Conde Nast to team up with venture fund to create college courses, credentials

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Publisher’s magazines will team up with universities to co-brand certificates and eventually degrees, with help from venture fund.

U.S. releases data on distance education enrollments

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The Department of Education slices its online enrollment data to show which students enroll in online courses, and where.

How Harvard B-School Debated Online Education

Harvard University's business school is known for the advice it gives organizations on how to respond to technology and competition, but The New York Times notes that when it came to online education, many at the business school were divided. The article explores the debates and how the school ended up on a path to embrace online education, but in ways that would not compete with its in-person M.B.A. program.

A look at hacking scandal in higher ed tech company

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How did the leader of the higher ed technology company Symplicity lead a conspiracy that could now land him behind bars?


Former Ripon IT Director Charged With Fraud, Theft

Ronald Haefner, former IT director at Ripon College, was charged Friday with using more than $400,000 in college funds to buy things for himself, The Fond du Lac Reporter reported. Authorities said that Ripon fired Haefner in November 2013 after discovering that he had been making unauthorized furniture purchases for his home.


Head of Higher Ed Software Company Pleads Guilty

Ariel Manuel Friedler, CEO of Symplicity, a company that provides software to colleges for managing student disciplinary records, has pleaded guilty to charges related to hacking into the private networks of two competitors, the U.S. Justice Department announced. The hacking also involved two other employees and took place from 2007 to 2011. The Justice Department identified one of the competitors, Maxient. Friedler could be sentenced to up to five years in prison. In a letter to customers, he said that "I let competitiveness get the best of me and I crossed a line." He also resigned.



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Faculty group continues anti-MOOC offensive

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A national faculty coalition continues its anti-MOOC offensive, but some critics say the concerns are overblown.

Rutgers Graduate Faculty Rejects Online Degree Compromise

Graduate faculty members at Rutgers University at New Brunswick have once again rejected administrators' plans to create more online degree programs through a partnership with Pearson. Last October, faculty members in the Graduate School blocked any new programs from being approved, objecting to Pearson's share of tuition revenue -- 50 percent -- and an "obscenity clause" in the contract that Pearson later clarified.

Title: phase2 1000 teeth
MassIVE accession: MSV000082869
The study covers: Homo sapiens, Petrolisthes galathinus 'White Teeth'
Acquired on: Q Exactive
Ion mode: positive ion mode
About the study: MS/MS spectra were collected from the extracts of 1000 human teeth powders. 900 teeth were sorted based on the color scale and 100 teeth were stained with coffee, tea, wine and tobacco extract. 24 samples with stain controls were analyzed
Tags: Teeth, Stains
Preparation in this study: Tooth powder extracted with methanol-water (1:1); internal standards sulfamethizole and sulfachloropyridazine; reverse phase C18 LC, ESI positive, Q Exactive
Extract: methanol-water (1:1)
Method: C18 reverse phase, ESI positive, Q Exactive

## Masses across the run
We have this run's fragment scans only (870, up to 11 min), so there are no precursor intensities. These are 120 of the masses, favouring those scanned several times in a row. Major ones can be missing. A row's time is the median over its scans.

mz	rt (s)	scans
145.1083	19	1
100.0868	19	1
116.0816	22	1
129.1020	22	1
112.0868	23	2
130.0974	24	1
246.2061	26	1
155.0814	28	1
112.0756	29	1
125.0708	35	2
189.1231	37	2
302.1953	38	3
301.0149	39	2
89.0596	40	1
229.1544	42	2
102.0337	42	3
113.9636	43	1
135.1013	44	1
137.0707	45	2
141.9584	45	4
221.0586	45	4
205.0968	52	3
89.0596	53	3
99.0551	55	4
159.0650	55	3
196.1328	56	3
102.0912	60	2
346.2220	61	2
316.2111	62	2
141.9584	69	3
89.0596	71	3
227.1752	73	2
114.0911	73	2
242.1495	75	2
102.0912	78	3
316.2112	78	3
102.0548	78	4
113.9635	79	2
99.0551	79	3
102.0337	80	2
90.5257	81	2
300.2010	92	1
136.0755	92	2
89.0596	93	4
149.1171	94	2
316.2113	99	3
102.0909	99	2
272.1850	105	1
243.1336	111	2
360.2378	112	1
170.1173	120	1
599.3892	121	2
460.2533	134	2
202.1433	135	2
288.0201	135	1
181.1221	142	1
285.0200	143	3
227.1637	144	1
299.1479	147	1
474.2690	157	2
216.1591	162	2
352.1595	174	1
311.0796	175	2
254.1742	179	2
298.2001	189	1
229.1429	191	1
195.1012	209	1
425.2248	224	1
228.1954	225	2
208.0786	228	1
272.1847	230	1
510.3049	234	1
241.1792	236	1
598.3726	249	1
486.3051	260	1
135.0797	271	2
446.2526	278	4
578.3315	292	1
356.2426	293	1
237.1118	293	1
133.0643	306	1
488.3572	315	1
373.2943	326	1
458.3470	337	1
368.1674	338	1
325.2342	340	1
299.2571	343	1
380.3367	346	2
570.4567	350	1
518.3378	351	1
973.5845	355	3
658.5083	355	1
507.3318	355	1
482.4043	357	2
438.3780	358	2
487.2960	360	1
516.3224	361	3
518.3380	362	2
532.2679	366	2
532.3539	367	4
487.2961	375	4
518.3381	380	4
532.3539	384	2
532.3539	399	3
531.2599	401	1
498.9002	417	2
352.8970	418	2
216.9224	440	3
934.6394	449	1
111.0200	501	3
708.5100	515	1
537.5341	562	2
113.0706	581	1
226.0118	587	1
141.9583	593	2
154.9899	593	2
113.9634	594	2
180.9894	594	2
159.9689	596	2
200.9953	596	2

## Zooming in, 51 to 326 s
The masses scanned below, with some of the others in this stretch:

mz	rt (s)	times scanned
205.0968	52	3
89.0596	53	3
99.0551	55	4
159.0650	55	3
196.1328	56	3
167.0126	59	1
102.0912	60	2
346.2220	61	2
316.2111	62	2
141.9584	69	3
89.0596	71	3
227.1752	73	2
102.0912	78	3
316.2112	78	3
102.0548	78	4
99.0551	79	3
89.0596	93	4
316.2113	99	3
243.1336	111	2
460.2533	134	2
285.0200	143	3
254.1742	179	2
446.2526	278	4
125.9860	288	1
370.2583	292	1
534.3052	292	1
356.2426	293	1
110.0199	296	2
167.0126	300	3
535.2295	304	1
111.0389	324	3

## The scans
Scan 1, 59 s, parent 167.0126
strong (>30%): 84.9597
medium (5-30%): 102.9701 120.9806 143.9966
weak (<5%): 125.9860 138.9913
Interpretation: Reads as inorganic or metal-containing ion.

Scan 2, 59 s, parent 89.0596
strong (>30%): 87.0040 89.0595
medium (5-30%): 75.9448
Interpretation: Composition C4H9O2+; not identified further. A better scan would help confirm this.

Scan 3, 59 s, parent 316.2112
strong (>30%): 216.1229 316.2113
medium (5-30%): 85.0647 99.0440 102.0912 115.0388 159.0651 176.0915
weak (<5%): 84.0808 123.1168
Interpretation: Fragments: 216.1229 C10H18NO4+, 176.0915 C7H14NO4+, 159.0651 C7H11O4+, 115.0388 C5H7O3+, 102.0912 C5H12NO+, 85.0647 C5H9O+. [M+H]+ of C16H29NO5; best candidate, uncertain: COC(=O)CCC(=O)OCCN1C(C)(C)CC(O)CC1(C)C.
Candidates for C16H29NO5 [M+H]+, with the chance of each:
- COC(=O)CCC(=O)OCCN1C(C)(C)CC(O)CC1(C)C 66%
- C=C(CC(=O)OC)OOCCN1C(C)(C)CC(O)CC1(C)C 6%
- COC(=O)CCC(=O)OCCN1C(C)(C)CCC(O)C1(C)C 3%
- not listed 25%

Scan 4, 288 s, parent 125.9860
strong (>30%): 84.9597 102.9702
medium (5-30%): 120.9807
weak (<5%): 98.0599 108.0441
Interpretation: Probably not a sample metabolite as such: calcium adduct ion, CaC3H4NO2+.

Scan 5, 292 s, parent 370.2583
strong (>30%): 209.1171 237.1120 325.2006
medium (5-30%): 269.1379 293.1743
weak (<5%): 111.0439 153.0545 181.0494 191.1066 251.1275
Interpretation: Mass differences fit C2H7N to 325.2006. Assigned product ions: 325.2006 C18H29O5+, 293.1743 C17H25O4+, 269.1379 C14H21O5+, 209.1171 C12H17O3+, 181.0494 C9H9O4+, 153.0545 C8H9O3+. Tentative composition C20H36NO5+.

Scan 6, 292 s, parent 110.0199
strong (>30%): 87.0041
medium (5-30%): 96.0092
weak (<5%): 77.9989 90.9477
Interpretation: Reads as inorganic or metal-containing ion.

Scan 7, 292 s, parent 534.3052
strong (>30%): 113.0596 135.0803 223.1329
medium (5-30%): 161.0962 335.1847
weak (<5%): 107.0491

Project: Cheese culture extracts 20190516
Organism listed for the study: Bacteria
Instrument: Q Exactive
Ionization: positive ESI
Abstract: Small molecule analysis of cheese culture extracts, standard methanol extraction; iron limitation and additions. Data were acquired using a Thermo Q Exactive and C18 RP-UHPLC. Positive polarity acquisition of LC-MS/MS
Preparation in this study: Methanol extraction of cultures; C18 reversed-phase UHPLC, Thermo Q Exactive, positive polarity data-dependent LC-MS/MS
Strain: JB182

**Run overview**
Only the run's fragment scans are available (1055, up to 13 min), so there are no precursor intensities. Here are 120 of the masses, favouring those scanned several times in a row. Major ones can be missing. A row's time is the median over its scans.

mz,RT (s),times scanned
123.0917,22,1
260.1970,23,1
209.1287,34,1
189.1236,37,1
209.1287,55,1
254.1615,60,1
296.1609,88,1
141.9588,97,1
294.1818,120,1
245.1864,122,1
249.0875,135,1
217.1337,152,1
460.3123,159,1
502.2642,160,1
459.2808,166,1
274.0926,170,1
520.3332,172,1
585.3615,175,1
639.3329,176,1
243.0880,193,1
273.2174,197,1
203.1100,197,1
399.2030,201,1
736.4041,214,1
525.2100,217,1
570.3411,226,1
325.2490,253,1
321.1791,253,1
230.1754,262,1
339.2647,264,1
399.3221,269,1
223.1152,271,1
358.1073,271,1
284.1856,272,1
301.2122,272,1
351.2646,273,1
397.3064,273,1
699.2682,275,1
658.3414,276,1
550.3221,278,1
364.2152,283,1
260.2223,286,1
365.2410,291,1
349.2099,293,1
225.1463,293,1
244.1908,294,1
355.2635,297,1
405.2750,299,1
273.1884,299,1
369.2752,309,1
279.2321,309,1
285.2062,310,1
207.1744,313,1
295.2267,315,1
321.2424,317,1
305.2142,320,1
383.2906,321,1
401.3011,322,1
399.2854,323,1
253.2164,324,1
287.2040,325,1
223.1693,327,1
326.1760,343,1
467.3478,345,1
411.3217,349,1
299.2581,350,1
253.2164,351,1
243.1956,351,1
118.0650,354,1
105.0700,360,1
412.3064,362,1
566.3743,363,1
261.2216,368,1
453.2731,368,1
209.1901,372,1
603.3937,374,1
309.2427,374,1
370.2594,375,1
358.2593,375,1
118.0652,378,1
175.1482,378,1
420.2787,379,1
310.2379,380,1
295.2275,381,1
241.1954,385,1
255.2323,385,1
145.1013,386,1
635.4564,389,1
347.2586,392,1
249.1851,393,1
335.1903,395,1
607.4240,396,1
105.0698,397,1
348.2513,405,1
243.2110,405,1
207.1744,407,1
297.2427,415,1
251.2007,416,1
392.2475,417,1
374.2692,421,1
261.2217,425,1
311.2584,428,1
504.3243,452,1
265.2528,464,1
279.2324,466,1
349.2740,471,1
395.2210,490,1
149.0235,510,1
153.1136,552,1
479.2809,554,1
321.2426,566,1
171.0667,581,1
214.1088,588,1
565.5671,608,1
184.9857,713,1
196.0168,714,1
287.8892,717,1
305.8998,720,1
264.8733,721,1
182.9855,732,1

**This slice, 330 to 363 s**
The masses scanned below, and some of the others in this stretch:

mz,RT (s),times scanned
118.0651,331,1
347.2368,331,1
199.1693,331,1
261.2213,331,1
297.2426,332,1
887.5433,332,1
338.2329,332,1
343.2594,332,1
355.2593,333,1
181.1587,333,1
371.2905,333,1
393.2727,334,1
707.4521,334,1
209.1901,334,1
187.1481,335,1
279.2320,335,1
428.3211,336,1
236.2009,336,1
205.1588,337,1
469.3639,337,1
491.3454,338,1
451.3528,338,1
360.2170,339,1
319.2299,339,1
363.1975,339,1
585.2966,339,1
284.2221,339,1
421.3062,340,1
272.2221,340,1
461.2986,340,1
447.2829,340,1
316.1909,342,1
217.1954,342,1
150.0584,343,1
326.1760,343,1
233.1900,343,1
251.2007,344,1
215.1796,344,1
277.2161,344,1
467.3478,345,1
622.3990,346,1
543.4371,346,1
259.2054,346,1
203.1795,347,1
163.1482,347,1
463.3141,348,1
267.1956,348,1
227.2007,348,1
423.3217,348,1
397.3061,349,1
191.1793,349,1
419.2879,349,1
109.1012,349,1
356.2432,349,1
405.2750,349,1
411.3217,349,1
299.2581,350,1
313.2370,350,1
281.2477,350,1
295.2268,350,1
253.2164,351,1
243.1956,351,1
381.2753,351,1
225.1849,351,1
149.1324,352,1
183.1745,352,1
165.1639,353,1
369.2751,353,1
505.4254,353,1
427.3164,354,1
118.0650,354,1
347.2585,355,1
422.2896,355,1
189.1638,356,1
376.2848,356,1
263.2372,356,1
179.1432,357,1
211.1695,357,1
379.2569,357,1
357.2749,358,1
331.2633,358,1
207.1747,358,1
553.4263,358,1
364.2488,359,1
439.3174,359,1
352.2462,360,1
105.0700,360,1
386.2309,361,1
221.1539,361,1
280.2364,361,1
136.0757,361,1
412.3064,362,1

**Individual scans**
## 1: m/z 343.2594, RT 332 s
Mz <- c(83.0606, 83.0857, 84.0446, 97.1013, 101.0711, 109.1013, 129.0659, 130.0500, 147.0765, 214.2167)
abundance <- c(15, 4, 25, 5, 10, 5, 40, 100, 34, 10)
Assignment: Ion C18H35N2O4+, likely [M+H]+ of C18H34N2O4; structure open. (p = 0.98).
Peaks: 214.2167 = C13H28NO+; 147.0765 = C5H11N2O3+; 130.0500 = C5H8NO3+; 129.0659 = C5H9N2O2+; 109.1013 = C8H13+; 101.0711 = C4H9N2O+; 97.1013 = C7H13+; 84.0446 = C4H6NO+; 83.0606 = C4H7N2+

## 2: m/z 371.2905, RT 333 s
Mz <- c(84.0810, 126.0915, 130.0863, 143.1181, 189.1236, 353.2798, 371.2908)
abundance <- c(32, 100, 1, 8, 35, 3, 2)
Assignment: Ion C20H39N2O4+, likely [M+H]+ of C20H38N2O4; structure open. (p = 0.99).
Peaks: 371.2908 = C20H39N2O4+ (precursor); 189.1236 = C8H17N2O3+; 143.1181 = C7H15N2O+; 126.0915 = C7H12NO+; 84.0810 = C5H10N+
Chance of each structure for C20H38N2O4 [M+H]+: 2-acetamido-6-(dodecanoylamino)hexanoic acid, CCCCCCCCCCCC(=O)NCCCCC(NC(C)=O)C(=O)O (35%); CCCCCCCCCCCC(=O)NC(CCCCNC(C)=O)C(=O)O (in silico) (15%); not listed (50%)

On Wednesday, administrators introduced a new resolution that, instead of blocking programs, tasked the executive vice president with producing a report on the partnership with Pearson. The report "should address the effectiveness of Pearson in facilitating and delivering online master’s programs, the financial success of the agreement for the university, and any issues that have arisen regarding censorship of content. The report should also describe how faculty consultation will be implemented as we go forward," according to the resolution.

Instead of voting on the proposal, faculty members passed their own resolution, 26-2 with two abstentions, to not even consider the administration's suggestion.

"The reason why people didn’t want to vote on the dean’s resolution was that we didn’t want to conform to a procedure where the deans can bring up for reconsideration a question that the faculty have decided repeatedly," said David M. Hughes, professor of anthropology. "What people were saying at the meeting was after having pushed Pearson to the margins, we have to go get back to the discussion of why we want to have online education on campus in the first place."

Academics in Ireland hope to create an online education brand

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Would a joint effort allow the universities to find a niche in digital education?

Northwestern and Washington State U., with similar needs, pick different learning management systems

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Northwestern and Washington State U. agree on what they want from their new learning management systems -- so why are they picking different providers?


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